Press Release: Fixing the Northern Ireland Protocol is possible
With a serious standoff over the Northern Ireland Protocol looming, threatening long-term relations between the EU and the UK and destabilising the precarious political situation in Northern Ireland, there is still a way forward if leaders are prepared to engage in good faith, according to a new paper from the Tony Blair Institute for Global Change (TBI).
Fixing the Northern Ireland Protocol: The Way Forward, published tomorrow (Wednesday, 1 June), outlines a possible landing zone for agreement that would address the problems the protocol presents and make the agreement more stable and durable.
The paper by TBI’s senior fellow Anton Spisak sets out a practical way through that will require far greater engagement from leaders at the highest levels than we have seen in the past few months. The current approach has squandered goodwill, damaged trust and raised concerns about each side’s intentions, as the paper details.
TBI’s package of proposals could offer a viable landing zone for agreement. At the core is the idea, which TBI has previously advocated for, to create a special “Northern Ireland approved” goods designation. The proposals also include novel ways for addressing concerns over the protocol’s lack of democratic legitimacy in Northern Ireland and for minimising the role of the European Court of Justice in the future.
However, the paper warns that finding a way forward is only possible with a change in the political approach to the protocol from both sides.
In his foreword for the report, Tony Blair wrote:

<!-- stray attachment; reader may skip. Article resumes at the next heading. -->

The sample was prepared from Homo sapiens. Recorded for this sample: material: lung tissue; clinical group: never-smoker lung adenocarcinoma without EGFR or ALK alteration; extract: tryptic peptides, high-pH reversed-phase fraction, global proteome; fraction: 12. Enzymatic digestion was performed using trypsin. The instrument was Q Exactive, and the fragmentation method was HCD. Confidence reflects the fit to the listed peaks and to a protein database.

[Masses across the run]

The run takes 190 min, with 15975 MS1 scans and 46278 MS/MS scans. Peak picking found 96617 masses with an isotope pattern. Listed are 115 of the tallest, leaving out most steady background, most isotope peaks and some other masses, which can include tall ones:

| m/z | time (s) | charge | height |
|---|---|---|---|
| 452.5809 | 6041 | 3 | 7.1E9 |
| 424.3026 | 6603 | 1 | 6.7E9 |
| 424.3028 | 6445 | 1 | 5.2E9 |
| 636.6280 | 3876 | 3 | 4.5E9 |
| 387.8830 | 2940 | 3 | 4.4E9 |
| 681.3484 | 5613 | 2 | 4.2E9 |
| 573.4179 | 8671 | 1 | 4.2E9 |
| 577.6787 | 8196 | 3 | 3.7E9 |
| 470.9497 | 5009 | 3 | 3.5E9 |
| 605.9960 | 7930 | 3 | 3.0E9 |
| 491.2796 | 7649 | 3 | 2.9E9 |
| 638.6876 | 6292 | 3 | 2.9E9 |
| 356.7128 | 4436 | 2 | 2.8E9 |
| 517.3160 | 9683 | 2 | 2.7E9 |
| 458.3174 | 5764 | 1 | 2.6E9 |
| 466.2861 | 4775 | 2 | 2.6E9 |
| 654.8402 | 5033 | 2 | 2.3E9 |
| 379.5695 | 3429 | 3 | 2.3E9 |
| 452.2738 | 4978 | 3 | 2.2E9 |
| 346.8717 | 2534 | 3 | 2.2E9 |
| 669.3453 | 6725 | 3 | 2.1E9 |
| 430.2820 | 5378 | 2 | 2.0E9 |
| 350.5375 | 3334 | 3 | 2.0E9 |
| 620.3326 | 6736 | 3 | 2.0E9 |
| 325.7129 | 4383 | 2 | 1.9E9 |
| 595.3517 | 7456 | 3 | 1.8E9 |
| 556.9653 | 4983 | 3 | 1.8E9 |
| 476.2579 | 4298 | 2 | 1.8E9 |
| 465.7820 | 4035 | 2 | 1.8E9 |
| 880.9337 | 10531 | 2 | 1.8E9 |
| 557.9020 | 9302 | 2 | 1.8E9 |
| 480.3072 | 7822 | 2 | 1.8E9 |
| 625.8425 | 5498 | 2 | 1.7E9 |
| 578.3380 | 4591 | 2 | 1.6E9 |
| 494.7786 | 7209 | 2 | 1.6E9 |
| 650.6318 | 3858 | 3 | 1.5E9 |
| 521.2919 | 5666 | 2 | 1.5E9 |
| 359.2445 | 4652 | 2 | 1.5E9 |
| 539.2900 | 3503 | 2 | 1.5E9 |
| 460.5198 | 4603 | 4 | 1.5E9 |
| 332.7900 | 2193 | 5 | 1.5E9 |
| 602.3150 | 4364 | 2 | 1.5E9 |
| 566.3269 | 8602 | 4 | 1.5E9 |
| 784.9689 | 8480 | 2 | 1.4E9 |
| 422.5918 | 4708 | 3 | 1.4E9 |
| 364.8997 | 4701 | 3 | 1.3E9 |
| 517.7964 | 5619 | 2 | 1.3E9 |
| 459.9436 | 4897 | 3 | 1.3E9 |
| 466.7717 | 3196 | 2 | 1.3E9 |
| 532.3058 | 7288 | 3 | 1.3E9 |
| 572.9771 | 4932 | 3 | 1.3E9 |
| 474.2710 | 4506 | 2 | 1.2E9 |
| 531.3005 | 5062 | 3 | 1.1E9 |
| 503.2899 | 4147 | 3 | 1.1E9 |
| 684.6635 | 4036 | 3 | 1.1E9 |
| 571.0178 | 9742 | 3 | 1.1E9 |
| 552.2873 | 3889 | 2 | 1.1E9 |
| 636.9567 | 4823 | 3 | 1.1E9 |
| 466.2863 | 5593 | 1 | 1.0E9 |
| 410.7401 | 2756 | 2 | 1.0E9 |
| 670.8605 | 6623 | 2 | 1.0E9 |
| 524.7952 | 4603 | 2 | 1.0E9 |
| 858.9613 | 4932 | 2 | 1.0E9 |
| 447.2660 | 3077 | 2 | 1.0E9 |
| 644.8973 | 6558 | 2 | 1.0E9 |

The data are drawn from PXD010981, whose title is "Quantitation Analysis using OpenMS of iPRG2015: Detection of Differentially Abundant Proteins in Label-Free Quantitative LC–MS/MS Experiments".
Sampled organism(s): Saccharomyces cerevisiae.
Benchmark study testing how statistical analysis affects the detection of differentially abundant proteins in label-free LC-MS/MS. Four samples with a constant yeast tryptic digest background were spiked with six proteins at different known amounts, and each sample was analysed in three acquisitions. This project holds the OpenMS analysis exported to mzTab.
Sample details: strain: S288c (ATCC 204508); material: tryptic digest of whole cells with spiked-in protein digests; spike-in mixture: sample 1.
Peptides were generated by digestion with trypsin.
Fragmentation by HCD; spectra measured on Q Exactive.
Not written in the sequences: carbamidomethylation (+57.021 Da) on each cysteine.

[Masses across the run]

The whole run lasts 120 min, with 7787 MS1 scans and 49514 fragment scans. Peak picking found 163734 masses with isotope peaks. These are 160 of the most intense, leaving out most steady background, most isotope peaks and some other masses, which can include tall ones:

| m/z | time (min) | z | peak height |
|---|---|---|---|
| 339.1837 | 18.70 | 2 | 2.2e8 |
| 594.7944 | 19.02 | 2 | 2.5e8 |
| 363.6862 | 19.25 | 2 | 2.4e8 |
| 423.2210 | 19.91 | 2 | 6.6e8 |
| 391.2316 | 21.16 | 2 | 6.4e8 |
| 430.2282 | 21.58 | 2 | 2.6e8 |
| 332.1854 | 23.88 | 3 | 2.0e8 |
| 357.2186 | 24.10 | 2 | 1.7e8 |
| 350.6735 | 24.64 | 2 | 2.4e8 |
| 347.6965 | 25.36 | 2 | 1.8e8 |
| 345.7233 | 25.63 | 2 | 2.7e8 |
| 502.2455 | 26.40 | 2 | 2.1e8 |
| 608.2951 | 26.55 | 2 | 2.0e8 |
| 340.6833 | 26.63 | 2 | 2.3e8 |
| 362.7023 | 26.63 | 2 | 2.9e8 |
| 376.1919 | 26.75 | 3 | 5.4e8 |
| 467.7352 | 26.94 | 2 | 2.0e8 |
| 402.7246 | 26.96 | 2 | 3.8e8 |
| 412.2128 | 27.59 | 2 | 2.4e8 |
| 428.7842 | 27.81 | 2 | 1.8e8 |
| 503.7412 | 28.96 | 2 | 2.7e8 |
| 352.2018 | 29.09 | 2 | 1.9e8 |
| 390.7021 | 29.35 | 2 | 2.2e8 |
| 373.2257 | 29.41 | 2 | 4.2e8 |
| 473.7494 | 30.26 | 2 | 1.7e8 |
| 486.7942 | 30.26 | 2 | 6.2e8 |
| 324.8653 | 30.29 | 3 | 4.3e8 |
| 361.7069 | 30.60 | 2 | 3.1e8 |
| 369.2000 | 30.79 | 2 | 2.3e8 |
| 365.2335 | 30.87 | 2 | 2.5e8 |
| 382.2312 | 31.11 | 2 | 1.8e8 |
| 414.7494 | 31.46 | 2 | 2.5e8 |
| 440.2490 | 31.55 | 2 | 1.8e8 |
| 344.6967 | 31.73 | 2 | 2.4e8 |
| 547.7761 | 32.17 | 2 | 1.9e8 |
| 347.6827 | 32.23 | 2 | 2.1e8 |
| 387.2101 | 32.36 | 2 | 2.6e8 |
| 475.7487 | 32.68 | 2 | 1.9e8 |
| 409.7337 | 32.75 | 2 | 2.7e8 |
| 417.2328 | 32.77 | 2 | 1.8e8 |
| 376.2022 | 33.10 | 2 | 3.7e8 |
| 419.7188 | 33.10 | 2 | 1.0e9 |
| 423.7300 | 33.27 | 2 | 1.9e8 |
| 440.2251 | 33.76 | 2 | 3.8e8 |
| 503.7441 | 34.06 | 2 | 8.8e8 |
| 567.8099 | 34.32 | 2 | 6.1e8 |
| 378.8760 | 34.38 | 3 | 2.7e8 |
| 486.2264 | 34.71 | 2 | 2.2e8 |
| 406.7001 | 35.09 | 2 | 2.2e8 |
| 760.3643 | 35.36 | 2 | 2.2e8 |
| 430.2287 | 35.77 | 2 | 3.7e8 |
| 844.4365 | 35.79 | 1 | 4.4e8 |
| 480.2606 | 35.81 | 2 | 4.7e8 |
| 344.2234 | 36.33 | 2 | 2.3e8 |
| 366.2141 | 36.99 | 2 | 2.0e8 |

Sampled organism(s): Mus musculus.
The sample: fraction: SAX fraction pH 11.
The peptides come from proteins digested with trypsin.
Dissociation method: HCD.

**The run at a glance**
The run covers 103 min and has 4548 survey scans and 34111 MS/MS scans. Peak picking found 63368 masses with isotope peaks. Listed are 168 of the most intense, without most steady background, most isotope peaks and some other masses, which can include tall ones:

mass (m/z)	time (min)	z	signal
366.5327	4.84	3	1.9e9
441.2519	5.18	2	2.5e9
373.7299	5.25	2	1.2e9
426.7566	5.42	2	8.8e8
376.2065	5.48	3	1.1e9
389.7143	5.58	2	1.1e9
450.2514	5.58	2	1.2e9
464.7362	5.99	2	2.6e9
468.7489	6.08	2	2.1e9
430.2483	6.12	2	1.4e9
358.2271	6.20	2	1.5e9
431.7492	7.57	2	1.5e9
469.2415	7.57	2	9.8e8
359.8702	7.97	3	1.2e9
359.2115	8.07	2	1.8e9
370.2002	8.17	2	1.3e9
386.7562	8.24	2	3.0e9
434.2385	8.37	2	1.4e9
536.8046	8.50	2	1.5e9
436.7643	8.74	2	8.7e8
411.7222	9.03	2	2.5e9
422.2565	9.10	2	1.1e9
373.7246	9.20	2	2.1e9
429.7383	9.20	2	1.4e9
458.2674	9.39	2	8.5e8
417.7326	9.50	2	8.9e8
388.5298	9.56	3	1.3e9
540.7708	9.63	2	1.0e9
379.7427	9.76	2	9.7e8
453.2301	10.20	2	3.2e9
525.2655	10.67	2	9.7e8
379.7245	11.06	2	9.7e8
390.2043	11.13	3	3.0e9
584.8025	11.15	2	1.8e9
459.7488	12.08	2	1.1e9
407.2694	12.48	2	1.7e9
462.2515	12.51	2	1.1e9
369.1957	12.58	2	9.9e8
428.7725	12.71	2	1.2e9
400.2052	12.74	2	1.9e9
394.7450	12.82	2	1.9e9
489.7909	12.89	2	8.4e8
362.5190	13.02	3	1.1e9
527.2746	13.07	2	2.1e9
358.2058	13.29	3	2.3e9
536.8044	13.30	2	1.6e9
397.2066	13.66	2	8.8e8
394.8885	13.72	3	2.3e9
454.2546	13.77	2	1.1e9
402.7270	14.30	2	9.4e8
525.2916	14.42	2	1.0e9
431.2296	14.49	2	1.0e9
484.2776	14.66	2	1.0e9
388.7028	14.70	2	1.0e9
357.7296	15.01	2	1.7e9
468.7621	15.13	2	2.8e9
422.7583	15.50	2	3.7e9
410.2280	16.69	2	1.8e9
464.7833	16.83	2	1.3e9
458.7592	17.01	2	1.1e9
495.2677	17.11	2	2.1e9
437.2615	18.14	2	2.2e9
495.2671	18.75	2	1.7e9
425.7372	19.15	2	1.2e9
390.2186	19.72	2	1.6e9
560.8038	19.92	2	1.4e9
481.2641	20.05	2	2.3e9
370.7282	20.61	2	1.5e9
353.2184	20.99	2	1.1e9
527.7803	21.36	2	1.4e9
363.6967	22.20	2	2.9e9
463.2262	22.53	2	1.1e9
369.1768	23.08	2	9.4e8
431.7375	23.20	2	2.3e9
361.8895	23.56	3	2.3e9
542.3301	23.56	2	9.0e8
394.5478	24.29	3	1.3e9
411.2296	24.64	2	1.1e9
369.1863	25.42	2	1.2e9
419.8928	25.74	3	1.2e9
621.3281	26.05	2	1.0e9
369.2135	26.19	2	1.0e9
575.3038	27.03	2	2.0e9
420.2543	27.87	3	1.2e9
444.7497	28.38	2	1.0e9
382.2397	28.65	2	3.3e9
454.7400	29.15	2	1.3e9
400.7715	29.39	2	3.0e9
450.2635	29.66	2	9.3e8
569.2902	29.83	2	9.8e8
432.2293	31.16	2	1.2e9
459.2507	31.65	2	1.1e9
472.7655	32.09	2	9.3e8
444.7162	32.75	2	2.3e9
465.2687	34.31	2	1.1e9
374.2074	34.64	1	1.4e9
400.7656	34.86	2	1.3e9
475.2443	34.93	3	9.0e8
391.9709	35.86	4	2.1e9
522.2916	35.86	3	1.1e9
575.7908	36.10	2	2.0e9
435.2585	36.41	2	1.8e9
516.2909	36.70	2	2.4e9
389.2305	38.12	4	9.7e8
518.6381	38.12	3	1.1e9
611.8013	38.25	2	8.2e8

“It is in the interests of broader European harmony and trade – especially at a time when Europe,
including the UK, has come together impressively over Ukraine – that both the EU and the UK show maximum flexibility in order to reach an agreement over Northern Ireland.
“My judgement – with long experience of EU negotiations – is that things have reached such a state of distrust that the two bureaucratic systems will not settle this; it has to be done at the highest political level because, ultimately, it is not a matter of technical work but political will and leadership.”
Anton Spisak said:
“With its latest plans to introduce domestic legislation overriding the Northern Ireland Protocol, the British government is giving the EU an ultimatum – agree to renegotiate the Protocol, or we will suspend it unilaterally.
“Acting unilaterally will not only put the UK in breach of its international commitments, but it will also put a halt to any serious efforts to fix the protocol for a very long time.
“There is a viable compromise to be struck between the UK and the EU, but the key challenge is how to get there politically. Credible solutions are only possible with a change in the political attitude from both sides and a structured negotiating process to explore the viability of concrete solutions.
“The risk now is that the tactical posturing overtakes pragmatism, with the UK not accepting responsibility for the agreement that it negotiated and signed and the European leaders unwilling to signal more flexibility within EU rules for the unique circumstances in Northern Ireland. If this happens, the Protocol will remain a thorn in the side of their mutual relations for the years to come.
The six areas the paper urges leaders to address are:
Agree a “Northern Ireland approved” goods designation, exempting goods moving from Great Britain to Northern Ireland from regulatory checks and customs requirements necessary under EU law, provided that these goods categories meet a small number of requirements.
Develop a robust surveillance and enforcement system to prevent non-compliance.
Create a governance arrangement to manage future barriers to trade.
Give Northern Irish and UK representatives greater consultative opportunities on draft EU laws that apply to Northern Ireland.
Extend the arbitration-based dispute-settlement mechanism from the Withdrawal Agreement to the trade-related parts of the protocol.
Keep the question of substance separate from legal form.